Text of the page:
know it's going to be an interesting conversation. But my
general guidance is, we don't do this anymore. And when
you don't do something anymore than you just stop and
then you start to think about what we do do right, So,

(21:52):
like we don't travel anymore. Right now, we don't travel.
And it seemed impossible if you told anybody on February
first that you will not be on a plane from
March fifteenth until god knows when, people would have said
that's impossible, that's impossible, possible. The impossible has become possible,
right so we know how quickly things can change, but
you have to have the will to do it right.
And so I think that what these companies and what

(22:15):
these powerful people to your point, who are disproportionately white
and male, are going to have to grapple with it's
far past time they grapple with it. But I think
what they're gonna have to grapple with is, Okay, this
isn't working. And our employees are telling us it's not working.
The press is highness, it's not working, the protesters highn
it's not working. This isn't working, And candidly, you know

(22:36):
even if they're not out there protesting, they're feeling the
pain too, and that like most of the country right now,
in major cities, can't leave their homes at night. We
are under curfews in a way that like, this isn't
something that I think very many people at all are
comfortable with having happened in our countries. So when you
think about it that way, this is impacting you as well. Right,
we can hear sirens on one of our ends in

(22:57):
the background right now, So I think, I'm sorry from
sirens everybody. Yeah, But that's the thing, right, Like is it?
It is not working right, It's not working for this podcast,
it's not working for us. And so I hope that
as that becomes apparent to them, they realize that the
time has passed where they can say, do we think
we should act? And the answer is we have to
act right. Our customers are not letting us not act.

(23:20):
The things that I've heard from various reporters and friends,
you know, like you said, I'm the confessional booth of
Silicon Valley. I've heard so much unrest. It's going on
inside of companies. It doesn't hit the news where people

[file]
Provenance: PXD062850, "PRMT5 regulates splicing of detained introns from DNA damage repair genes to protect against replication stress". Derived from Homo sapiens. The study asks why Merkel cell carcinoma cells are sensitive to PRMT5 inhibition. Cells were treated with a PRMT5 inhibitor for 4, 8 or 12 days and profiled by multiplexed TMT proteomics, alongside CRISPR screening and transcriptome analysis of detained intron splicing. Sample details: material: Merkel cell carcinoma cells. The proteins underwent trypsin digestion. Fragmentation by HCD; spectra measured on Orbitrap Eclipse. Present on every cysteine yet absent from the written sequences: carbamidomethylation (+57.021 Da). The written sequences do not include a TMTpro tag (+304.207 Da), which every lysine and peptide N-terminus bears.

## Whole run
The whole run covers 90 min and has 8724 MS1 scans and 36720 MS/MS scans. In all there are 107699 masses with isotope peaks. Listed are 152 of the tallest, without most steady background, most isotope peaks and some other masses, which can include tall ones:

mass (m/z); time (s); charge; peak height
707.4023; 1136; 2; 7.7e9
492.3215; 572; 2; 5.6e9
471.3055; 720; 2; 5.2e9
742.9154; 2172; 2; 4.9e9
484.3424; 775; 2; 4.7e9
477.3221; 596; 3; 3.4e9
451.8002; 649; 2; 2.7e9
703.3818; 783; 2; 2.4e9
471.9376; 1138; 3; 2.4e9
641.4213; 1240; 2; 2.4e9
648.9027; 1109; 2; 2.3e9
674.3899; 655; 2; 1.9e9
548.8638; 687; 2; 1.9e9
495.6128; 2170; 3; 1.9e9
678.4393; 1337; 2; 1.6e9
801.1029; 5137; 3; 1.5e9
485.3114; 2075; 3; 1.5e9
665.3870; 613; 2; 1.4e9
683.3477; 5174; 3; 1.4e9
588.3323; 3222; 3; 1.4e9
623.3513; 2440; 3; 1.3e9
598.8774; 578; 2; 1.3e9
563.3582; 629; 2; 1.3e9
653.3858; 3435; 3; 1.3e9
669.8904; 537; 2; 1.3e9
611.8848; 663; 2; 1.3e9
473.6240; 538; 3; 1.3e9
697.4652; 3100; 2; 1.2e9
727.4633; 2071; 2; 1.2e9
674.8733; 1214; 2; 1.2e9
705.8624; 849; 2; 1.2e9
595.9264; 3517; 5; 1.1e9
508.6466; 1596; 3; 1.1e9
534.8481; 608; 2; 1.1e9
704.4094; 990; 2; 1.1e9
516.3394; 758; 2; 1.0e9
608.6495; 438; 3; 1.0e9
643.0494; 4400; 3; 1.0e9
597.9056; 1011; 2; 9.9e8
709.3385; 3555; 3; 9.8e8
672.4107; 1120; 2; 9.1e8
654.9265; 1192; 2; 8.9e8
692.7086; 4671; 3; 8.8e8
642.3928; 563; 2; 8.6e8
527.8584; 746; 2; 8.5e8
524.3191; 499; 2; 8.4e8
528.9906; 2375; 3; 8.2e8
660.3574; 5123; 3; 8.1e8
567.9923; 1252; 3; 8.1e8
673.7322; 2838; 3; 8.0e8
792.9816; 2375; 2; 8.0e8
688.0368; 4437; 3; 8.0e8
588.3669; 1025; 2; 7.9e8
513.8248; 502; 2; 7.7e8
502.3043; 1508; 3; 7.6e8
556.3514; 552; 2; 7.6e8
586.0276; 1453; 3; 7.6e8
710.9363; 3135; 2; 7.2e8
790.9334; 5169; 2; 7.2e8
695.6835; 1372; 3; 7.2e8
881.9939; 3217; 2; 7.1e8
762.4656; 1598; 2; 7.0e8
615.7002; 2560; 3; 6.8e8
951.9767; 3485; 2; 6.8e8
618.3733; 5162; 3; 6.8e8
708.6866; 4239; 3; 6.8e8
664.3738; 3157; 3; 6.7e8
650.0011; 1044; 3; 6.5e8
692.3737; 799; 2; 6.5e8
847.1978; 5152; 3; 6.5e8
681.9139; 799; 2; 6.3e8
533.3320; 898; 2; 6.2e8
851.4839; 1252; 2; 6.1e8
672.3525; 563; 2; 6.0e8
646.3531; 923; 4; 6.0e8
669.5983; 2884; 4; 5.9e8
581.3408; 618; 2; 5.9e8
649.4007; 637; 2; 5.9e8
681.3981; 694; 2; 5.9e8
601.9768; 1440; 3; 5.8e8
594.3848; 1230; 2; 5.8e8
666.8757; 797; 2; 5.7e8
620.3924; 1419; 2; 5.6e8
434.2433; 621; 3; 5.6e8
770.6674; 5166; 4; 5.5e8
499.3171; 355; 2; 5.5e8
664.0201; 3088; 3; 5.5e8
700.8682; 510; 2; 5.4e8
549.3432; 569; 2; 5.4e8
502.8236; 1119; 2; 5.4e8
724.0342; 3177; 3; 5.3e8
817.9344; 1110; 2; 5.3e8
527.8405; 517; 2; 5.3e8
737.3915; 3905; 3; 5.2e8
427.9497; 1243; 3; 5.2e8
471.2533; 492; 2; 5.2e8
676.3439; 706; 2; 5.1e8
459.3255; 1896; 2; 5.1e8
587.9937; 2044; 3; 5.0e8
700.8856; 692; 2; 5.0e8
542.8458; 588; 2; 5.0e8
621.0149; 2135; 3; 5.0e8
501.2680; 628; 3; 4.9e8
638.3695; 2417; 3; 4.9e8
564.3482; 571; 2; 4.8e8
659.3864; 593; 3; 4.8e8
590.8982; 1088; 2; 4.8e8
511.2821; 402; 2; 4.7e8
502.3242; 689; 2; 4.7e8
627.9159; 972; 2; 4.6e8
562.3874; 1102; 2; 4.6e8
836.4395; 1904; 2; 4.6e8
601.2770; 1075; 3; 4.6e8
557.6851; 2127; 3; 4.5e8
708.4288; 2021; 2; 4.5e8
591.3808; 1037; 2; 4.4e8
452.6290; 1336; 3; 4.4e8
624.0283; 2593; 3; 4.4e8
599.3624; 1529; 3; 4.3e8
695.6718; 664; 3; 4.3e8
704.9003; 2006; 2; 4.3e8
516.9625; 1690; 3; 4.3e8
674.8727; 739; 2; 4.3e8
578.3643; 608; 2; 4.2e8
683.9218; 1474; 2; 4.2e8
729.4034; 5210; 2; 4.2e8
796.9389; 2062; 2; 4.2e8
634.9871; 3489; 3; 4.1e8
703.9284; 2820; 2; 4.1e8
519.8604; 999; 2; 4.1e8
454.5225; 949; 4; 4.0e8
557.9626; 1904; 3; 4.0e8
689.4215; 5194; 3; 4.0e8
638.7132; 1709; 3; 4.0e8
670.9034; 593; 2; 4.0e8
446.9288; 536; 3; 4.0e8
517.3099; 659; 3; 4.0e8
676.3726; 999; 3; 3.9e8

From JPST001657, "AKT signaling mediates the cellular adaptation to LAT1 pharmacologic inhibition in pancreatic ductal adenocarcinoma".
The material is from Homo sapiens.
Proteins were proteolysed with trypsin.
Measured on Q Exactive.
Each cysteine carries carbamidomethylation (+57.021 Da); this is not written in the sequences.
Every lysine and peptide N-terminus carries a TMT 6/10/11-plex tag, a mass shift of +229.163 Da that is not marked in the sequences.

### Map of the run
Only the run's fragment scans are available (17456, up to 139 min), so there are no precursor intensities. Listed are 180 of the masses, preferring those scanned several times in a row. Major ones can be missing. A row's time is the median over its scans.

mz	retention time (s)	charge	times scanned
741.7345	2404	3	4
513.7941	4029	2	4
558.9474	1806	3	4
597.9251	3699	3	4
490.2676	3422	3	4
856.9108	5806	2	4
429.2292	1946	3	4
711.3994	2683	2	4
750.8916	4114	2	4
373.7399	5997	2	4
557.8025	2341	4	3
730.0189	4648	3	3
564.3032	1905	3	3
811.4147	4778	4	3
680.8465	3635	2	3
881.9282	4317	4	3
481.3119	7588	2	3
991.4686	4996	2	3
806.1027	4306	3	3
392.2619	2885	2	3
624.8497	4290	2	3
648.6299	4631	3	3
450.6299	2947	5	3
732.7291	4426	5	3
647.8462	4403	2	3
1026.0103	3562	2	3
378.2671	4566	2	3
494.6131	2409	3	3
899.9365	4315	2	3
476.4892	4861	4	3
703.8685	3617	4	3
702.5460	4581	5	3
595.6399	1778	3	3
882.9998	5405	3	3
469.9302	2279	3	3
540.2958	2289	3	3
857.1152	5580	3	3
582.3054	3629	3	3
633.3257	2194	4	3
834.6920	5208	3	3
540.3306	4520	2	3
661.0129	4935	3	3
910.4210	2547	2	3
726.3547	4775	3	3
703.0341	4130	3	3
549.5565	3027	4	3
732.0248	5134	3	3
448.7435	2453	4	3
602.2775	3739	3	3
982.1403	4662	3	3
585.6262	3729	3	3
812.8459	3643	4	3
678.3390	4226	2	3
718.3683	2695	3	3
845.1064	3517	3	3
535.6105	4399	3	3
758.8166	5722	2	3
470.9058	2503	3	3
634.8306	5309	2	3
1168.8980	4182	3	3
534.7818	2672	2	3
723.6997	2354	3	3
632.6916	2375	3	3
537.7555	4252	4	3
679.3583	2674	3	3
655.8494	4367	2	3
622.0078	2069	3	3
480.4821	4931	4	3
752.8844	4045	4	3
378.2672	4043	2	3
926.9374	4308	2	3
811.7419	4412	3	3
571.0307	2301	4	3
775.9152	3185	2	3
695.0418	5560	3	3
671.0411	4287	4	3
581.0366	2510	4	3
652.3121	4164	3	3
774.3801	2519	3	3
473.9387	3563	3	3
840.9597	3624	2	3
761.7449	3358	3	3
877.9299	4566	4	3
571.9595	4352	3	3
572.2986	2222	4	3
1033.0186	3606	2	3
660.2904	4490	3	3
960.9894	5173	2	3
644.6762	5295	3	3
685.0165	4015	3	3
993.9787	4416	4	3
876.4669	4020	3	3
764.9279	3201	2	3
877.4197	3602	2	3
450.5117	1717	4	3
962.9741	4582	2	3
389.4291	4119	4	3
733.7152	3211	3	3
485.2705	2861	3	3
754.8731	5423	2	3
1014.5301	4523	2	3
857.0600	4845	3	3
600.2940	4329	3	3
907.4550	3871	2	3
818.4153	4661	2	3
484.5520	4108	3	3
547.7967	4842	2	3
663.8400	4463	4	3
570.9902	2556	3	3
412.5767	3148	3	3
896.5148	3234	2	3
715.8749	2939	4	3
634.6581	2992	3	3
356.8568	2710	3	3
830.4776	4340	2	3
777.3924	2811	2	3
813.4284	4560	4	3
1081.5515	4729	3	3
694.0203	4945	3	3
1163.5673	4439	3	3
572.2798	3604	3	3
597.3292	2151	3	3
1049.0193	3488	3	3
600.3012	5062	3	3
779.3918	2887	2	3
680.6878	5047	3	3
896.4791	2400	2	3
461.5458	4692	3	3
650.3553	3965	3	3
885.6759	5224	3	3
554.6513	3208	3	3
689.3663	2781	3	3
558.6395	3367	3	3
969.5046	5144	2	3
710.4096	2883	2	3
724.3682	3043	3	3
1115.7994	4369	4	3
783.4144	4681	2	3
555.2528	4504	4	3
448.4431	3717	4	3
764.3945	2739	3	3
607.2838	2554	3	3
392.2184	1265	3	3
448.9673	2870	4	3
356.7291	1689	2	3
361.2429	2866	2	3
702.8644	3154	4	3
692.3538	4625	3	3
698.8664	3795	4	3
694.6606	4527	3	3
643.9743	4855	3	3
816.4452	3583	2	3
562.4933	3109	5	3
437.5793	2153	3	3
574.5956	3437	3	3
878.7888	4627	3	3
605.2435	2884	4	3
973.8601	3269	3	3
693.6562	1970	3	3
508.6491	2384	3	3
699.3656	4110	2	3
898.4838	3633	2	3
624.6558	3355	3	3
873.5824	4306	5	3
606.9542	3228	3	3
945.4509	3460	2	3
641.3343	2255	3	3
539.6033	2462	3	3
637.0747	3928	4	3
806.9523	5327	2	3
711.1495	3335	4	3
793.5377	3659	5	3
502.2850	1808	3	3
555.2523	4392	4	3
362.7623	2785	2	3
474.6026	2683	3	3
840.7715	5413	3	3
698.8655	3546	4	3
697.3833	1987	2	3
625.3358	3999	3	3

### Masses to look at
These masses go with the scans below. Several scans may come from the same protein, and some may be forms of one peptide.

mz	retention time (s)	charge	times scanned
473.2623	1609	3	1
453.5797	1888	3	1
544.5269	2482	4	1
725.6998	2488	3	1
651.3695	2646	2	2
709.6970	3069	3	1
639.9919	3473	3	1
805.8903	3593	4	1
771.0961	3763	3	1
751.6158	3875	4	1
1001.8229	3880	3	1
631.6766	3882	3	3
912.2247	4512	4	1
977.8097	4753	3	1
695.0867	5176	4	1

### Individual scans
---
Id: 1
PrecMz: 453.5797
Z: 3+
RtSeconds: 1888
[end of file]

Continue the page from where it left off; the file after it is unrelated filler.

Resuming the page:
are just mad and The problem is when you have
an entire workforce it's remote, and they're just mad. They
don't really have to pretend to be working, right, They don't.

(23:41):
They don't really have to put on their A game.
They just they'm sorry, I missed the email at noon
on Friday. What are you gonna do? You can't walk
over to their desk. And so I think that there
is a business imperative, and I think that there's a
moral imperative, and I think that Silicon Valley can't set
this out any longer. You know. It's interesting. I heard
from a friend of mine who works at one of

(24:02):
the big tech companies, and I won't say which one,
but she is a woman and a minority and had
to in this reapply for her job, you know. And
some of the men in her unit did not have to,
but the women of color did. She did. And also,
um this week of all weeks in New York, you know,

(24:25):
and she had to do an interview over zoom and
and and with with people on the other end. They're
just saying, hey, how are you and and it just
seems like, you know, and it just seems like sometimes
there's this this disconnect between Silicon valley and the idea
that we can do good and that we are changing
the world for the best and we're going to have
the good outcome. And then you know, maybe I sit

(24:46):
here passionately talking about it because you can hear it
outside and you can see it, and I have, you know,
even the privilege of being inside at the current moment
talking to you. But you know, there's still that that
disconnect that I hope that um, you know that the
things really that really do change um in some capacity,
that this is a change for for that kind of thing. Yeah, yeah,

(25:09):
And that's the thing, right it needs to be, because
I mean, you know, that woman's experience sounds horrific, but
the thing is that people around her are seeing that
as well. A friend works at a company, actually a
startup in New York, and it's a big startup, very
well funded. They're doing very well, and they talk about,
you know, the values that they have on their posters
right on their wall, are you know, about equality and

(25:30):
freedom and all these things. And they hadn't spoken up
on this issue and they hadn't done anything about it.
And the founders, you know, are very successful, and so
you know, one of the engineers a white man, right
went to their Slack channel and message the entire company
and said like, are we not going to talk about this?
Are we going to pretend like this isn't happening? And
it's spurred action right within a day immediately the founder said, hey, actually,

(25:52):
you know we're working out. Of course, we're working on it, right,
You're just you caught us a couple of minutes beforehand.
We're working on it. They had to release a statement. Internally,
they did their stor those statements. They're doing fund matching,
they're doing donations, they're elevating vices of color. So you know,
and that's just one one guy writing candidly. The fact
that it was a white guy who did it is probably,
you know, one of the more powerful things you can do. Right, So,

(26:14):
if you're listening to this and you have a ton
of privilege, and and you know, you're like, how do
I spend it? Like yes, donate, Yes, you know, go
out and protest if that's if that's what works for you.
You know, talk on social media, be incredibly clear, have
conversations with your friends. Right when somebody makes a joke
or says a thing like shut them down and make
it clear that this is not okay, this is not welcome.
But you can also do that in your workplace, right

(26:35):
and you mentioned Facebook, and if change comes to Facebook
from this, it's likely going to be because a bunch
of very highly paid white guys say, you know what, No,
this isn't gonna work. We are done. Well. You know
what's really interesting about if you look at the petition